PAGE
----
For Legg Mason, job cuts cap a tumultuous few years

Baltimore money manager will shift work out of town as it tries to get back on track

May 16, 2010|By Jamie Smith Hopkins, The Baltimore Sun

Legg Mason's plan to cut nearly a third of its local work force is a potent example of how much the financial climate has changed in recent years — and a reminder of how painful it is to be on the outs with Wall Street.

The Baltimore-based company has gone through the boom and bust. Five years ago in good times, it struck a deal with Citigroup Inc. that turned the regional player into the world's fifth-largest money manager. Then the company slammed into the worldwide financial crisis, and losses and layoffs ensued.

But when the economy and its finances turned around in recent months, the stock price was left behind. And Legg Mason executives were put on notice to do something more about costs — something big.

Last week, Chief Executive Officer Mark Fetting decided on a cost-cutting plan for the global company that hits home. Of the 350 back-office jobs Legg Mason will eliminate, 250 are in Owings Mills and Baltimore City. That's more than all its layoffs here during the depths of the recession.

"We continue to face a persistent challenge: disappointing operating margins," Fetting told employees on Monday. "This is increasingly visible as the markets continue to rebound and our competitors benefit. As chairman and CEO of Legg Mason, I have a responsibility to do what's right for our company, starting with our clients and then our shareholders, no matter how difficult the decisions."

The move by Legg Mason to slash its work force even after it had returned to profitability reflects not only the recession's impact but also a new reality for a marquee Baltimore company and the city where it has its headquarters. When the "streamlining" is complete in 18 months, the local work force will add up to about 550 people —half of what it was just two years ago.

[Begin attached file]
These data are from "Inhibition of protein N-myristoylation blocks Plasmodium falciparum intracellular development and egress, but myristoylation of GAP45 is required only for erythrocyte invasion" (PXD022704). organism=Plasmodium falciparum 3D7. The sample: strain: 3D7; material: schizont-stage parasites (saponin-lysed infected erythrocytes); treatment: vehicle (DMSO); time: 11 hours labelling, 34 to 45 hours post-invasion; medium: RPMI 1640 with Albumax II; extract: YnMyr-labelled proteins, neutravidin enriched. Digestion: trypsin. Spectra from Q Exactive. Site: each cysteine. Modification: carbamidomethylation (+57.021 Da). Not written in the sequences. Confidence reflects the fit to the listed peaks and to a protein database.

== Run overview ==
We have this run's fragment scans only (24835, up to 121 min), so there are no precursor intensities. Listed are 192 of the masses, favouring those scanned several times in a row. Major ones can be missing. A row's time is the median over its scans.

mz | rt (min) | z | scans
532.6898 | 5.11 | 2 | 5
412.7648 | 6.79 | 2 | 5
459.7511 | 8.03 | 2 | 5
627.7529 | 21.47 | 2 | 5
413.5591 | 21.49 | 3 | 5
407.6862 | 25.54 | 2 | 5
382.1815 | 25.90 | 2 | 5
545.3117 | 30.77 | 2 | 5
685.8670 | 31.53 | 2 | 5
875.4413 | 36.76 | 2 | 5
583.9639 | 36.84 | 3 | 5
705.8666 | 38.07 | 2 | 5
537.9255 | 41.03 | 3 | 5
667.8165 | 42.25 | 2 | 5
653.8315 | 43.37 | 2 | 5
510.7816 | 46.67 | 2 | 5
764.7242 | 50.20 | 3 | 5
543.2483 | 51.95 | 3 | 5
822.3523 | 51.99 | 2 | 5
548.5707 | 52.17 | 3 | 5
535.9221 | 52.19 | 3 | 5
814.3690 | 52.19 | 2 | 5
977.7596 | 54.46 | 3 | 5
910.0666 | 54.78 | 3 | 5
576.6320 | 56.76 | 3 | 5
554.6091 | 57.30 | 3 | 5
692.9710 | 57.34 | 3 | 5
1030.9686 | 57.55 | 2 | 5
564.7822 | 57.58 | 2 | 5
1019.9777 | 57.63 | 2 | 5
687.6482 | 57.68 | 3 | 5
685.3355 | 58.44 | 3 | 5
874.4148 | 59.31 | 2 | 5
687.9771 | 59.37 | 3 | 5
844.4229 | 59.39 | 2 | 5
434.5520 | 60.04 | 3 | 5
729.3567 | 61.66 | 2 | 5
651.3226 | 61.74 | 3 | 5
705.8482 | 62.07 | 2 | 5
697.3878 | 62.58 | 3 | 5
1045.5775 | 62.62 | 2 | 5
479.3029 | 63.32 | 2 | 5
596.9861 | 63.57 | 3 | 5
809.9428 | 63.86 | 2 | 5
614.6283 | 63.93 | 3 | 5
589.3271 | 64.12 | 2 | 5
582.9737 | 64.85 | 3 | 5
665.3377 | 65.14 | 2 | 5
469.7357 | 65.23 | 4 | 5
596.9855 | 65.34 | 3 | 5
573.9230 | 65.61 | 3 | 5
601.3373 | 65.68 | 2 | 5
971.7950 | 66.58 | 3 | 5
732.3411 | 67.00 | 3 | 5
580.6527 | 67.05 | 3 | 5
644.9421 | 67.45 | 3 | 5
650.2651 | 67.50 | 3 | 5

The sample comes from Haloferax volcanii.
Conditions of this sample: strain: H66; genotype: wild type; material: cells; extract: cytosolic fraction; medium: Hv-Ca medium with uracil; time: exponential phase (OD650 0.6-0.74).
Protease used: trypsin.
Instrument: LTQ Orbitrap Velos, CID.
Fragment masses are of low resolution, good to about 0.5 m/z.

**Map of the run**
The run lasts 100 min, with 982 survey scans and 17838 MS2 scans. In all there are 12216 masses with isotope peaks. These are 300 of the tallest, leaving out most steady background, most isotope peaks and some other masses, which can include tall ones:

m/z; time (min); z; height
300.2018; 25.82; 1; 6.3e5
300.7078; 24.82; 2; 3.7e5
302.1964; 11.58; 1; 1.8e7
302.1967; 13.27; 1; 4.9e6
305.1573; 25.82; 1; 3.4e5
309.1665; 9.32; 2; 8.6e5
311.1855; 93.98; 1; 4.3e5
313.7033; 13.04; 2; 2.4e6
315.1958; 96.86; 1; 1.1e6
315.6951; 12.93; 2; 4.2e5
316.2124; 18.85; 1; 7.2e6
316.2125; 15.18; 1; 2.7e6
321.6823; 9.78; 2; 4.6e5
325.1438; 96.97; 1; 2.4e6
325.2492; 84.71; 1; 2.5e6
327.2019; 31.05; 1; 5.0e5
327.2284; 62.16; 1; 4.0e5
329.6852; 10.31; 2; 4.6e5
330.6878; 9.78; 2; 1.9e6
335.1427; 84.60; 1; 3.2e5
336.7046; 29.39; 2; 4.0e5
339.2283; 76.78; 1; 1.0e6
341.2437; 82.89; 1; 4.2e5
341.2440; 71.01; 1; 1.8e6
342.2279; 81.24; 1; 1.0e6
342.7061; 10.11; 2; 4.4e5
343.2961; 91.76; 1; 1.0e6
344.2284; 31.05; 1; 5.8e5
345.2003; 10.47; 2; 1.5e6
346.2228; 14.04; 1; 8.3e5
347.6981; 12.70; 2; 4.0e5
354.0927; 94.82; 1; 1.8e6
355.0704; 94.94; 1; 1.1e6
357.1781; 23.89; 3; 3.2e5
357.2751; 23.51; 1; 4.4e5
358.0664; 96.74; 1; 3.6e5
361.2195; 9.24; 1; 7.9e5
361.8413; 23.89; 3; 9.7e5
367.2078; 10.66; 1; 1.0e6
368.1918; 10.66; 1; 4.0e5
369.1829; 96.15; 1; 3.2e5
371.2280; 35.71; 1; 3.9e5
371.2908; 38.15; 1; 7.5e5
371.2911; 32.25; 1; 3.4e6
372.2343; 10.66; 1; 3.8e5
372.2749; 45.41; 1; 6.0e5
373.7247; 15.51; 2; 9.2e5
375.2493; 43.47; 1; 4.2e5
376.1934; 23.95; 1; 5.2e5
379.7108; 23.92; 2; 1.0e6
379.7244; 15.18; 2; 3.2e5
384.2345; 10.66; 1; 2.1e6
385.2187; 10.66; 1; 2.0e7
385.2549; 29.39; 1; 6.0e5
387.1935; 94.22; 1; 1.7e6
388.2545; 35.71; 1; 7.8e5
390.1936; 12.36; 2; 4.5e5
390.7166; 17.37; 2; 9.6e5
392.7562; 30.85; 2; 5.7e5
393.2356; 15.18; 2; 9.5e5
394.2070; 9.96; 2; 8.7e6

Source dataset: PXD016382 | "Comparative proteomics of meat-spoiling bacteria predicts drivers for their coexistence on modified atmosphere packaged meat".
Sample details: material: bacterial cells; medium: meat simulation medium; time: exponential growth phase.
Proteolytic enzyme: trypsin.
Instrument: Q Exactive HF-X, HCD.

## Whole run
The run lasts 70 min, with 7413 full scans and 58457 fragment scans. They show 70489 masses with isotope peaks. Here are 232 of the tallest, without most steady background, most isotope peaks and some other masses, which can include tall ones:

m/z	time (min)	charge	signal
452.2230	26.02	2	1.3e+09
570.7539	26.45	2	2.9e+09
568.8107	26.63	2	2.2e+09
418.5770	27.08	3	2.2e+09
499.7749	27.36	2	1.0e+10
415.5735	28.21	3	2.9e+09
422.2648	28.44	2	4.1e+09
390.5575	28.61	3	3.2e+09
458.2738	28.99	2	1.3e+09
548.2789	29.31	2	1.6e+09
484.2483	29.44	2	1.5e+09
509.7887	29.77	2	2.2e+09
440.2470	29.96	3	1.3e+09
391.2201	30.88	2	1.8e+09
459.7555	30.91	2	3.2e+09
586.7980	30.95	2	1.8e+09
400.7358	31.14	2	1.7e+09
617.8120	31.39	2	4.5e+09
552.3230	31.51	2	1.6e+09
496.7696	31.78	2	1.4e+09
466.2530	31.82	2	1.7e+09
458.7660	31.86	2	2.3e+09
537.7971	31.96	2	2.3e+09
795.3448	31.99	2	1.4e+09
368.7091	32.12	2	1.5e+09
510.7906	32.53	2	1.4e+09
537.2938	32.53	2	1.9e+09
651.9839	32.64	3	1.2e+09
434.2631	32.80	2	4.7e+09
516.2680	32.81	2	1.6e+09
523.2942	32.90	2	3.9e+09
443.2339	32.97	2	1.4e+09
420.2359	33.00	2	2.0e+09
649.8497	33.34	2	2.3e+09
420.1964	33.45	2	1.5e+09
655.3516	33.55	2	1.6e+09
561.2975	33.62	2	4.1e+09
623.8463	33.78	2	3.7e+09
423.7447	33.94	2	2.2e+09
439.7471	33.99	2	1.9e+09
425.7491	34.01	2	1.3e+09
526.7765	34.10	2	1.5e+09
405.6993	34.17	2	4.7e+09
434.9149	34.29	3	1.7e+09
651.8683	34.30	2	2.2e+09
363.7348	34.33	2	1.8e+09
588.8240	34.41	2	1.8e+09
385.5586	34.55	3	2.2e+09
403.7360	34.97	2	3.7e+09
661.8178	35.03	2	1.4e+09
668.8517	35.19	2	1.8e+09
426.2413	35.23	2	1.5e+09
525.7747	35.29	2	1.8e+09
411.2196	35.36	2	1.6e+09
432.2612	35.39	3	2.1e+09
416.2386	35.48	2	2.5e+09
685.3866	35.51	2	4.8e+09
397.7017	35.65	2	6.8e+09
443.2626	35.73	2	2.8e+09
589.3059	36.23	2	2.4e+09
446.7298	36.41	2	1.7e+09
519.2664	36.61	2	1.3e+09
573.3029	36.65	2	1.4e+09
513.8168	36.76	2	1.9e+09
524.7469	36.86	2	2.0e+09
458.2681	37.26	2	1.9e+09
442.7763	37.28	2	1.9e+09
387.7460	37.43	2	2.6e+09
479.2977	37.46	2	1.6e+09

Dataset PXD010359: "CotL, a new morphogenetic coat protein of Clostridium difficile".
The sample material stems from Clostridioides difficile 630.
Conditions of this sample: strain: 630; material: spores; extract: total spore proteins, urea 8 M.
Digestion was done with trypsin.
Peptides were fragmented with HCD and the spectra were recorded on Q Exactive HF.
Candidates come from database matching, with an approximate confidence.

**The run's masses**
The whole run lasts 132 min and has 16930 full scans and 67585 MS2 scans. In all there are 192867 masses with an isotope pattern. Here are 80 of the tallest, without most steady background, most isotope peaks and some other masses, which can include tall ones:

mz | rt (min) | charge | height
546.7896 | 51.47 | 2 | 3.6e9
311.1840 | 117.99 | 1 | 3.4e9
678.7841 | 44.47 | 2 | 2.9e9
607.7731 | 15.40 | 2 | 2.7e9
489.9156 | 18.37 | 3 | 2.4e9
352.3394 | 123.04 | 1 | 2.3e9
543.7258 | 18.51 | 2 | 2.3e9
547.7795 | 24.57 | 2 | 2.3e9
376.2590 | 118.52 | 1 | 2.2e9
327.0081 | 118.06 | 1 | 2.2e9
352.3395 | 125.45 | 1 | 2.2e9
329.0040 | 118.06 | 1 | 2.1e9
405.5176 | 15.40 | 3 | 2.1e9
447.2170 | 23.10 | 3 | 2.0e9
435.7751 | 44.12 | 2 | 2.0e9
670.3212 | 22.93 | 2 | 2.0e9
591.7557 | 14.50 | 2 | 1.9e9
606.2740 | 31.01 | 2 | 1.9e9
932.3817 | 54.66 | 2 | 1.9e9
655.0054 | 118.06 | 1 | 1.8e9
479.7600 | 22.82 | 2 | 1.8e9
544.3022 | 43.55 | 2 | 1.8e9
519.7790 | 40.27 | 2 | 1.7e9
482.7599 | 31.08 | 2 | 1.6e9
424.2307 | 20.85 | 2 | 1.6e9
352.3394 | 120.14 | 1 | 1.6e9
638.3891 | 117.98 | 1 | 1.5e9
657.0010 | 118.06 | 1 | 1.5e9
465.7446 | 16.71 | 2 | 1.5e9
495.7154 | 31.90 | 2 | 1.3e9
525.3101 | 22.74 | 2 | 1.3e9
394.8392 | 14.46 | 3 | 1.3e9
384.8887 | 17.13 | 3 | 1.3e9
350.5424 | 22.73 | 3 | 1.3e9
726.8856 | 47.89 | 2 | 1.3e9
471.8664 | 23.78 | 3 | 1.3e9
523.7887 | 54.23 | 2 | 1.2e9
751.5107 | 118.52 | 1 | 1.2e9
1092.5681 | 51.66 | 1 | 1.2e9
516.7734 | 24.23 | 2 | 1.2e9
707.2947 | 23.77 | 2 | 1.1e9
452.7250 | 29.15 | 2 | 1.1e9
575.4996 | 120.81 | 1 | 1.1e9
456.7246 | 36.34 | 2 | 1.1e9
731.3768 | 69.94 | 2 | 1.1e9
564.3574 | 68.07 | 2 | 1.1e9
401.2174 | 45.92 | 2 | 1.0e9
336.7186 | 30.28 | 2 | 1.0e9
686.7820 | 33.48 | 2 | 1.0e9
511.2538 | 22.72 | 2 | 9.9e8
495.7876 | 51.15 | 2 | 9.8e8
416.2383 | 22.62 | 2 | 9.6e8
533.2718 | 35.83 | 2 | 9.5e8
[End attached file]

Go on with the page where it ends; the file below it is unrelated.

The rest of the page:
The announcement last week could be viewed as "a game changer," Jason Weyeneth, a Sterne Agee analyst, said in a research note.

Dan Fannon, a research analyst with Jefferies & Co. in San Francisco, calls the job cuts "the reality of where their business is today." Despite recent improvement, the $685 billion Legg Mason manages for clients is a far cry from more than $1 trillion in the summer of 2007. When you have less money to manage, Fannon said, you need fewer people.

Legg Mason — which briefly made the Fortune 500 list before the worst of the market turmoil caught up with it — has had good results from its mutual funds in the past year. But they were among the worst performers in the industry in 2008, when times were tough.

Clients fled, taking billions with them. One client, the Massachusetts employee retirement system, decided that year to get out of actively managed U.S. stock funds and stick with passively managed products, such as funds that track stock market indexes. The extra cost to hire a money manager didn't seem worth it.

"We thought incredibly highly of [famed Legg Mason money manager] Bill [Miller]," said Mike Travaglini, executive director of the Massachusetts system, which ran the numbers on more than 20 years of its investments before making the switch. "Once Bill's performance started netting out to being flat in the life of our relationship, we basically said, 'If Bill Miller can't do it on a consistent basis, then nobody can.' "

Legg Mason's stock dove to less than $11 a share last year before fighting its way back up to the high $20s in the summer. And that's more or less where it has stayed.

That is, until the company announced the layoffs, along with a strong earnings report and a $1 billion stock buyback plan, after the markets closed Monday.

The next day, its stock price jumped 11 percent to more than $33 a share. At least two Wall Street analysts upgraded the company's stock from "hold" to "buy" during the week. And some short sellers — investors betting on bad things for Legg Mason — had to rush to purchase shares so they could cover their positions, said Fannon, the research analyst.

Harold L. Adams, a Legg Mason director for 22 years, thinks the downsizing plan will ease much of the pressure coming from investors.

"In today's world, that's what it's all about — satisfy the shareholders," said Adams, chairman emeritus of Baltimore architecture firm RTKL Associates.

Otherwise, a company risks being taken over, he said. Leaving shareholders unhappy "brings on turmoil for a company."

Rumors swirled that billionaire investor Nelson Peltz had a sale or breakup in mind when he rapidly bought up Legg Mason stock last year. Peltz, known for agitating for change at the companies he targets, joined the money manager's board in the fall.

Fetting said Friday that just about every financial services company had to worry about a takeover in 2008. But he's certain Legg Mason is past that danger zone now because it cleaned up its balance sheet — without a government handout, he notes.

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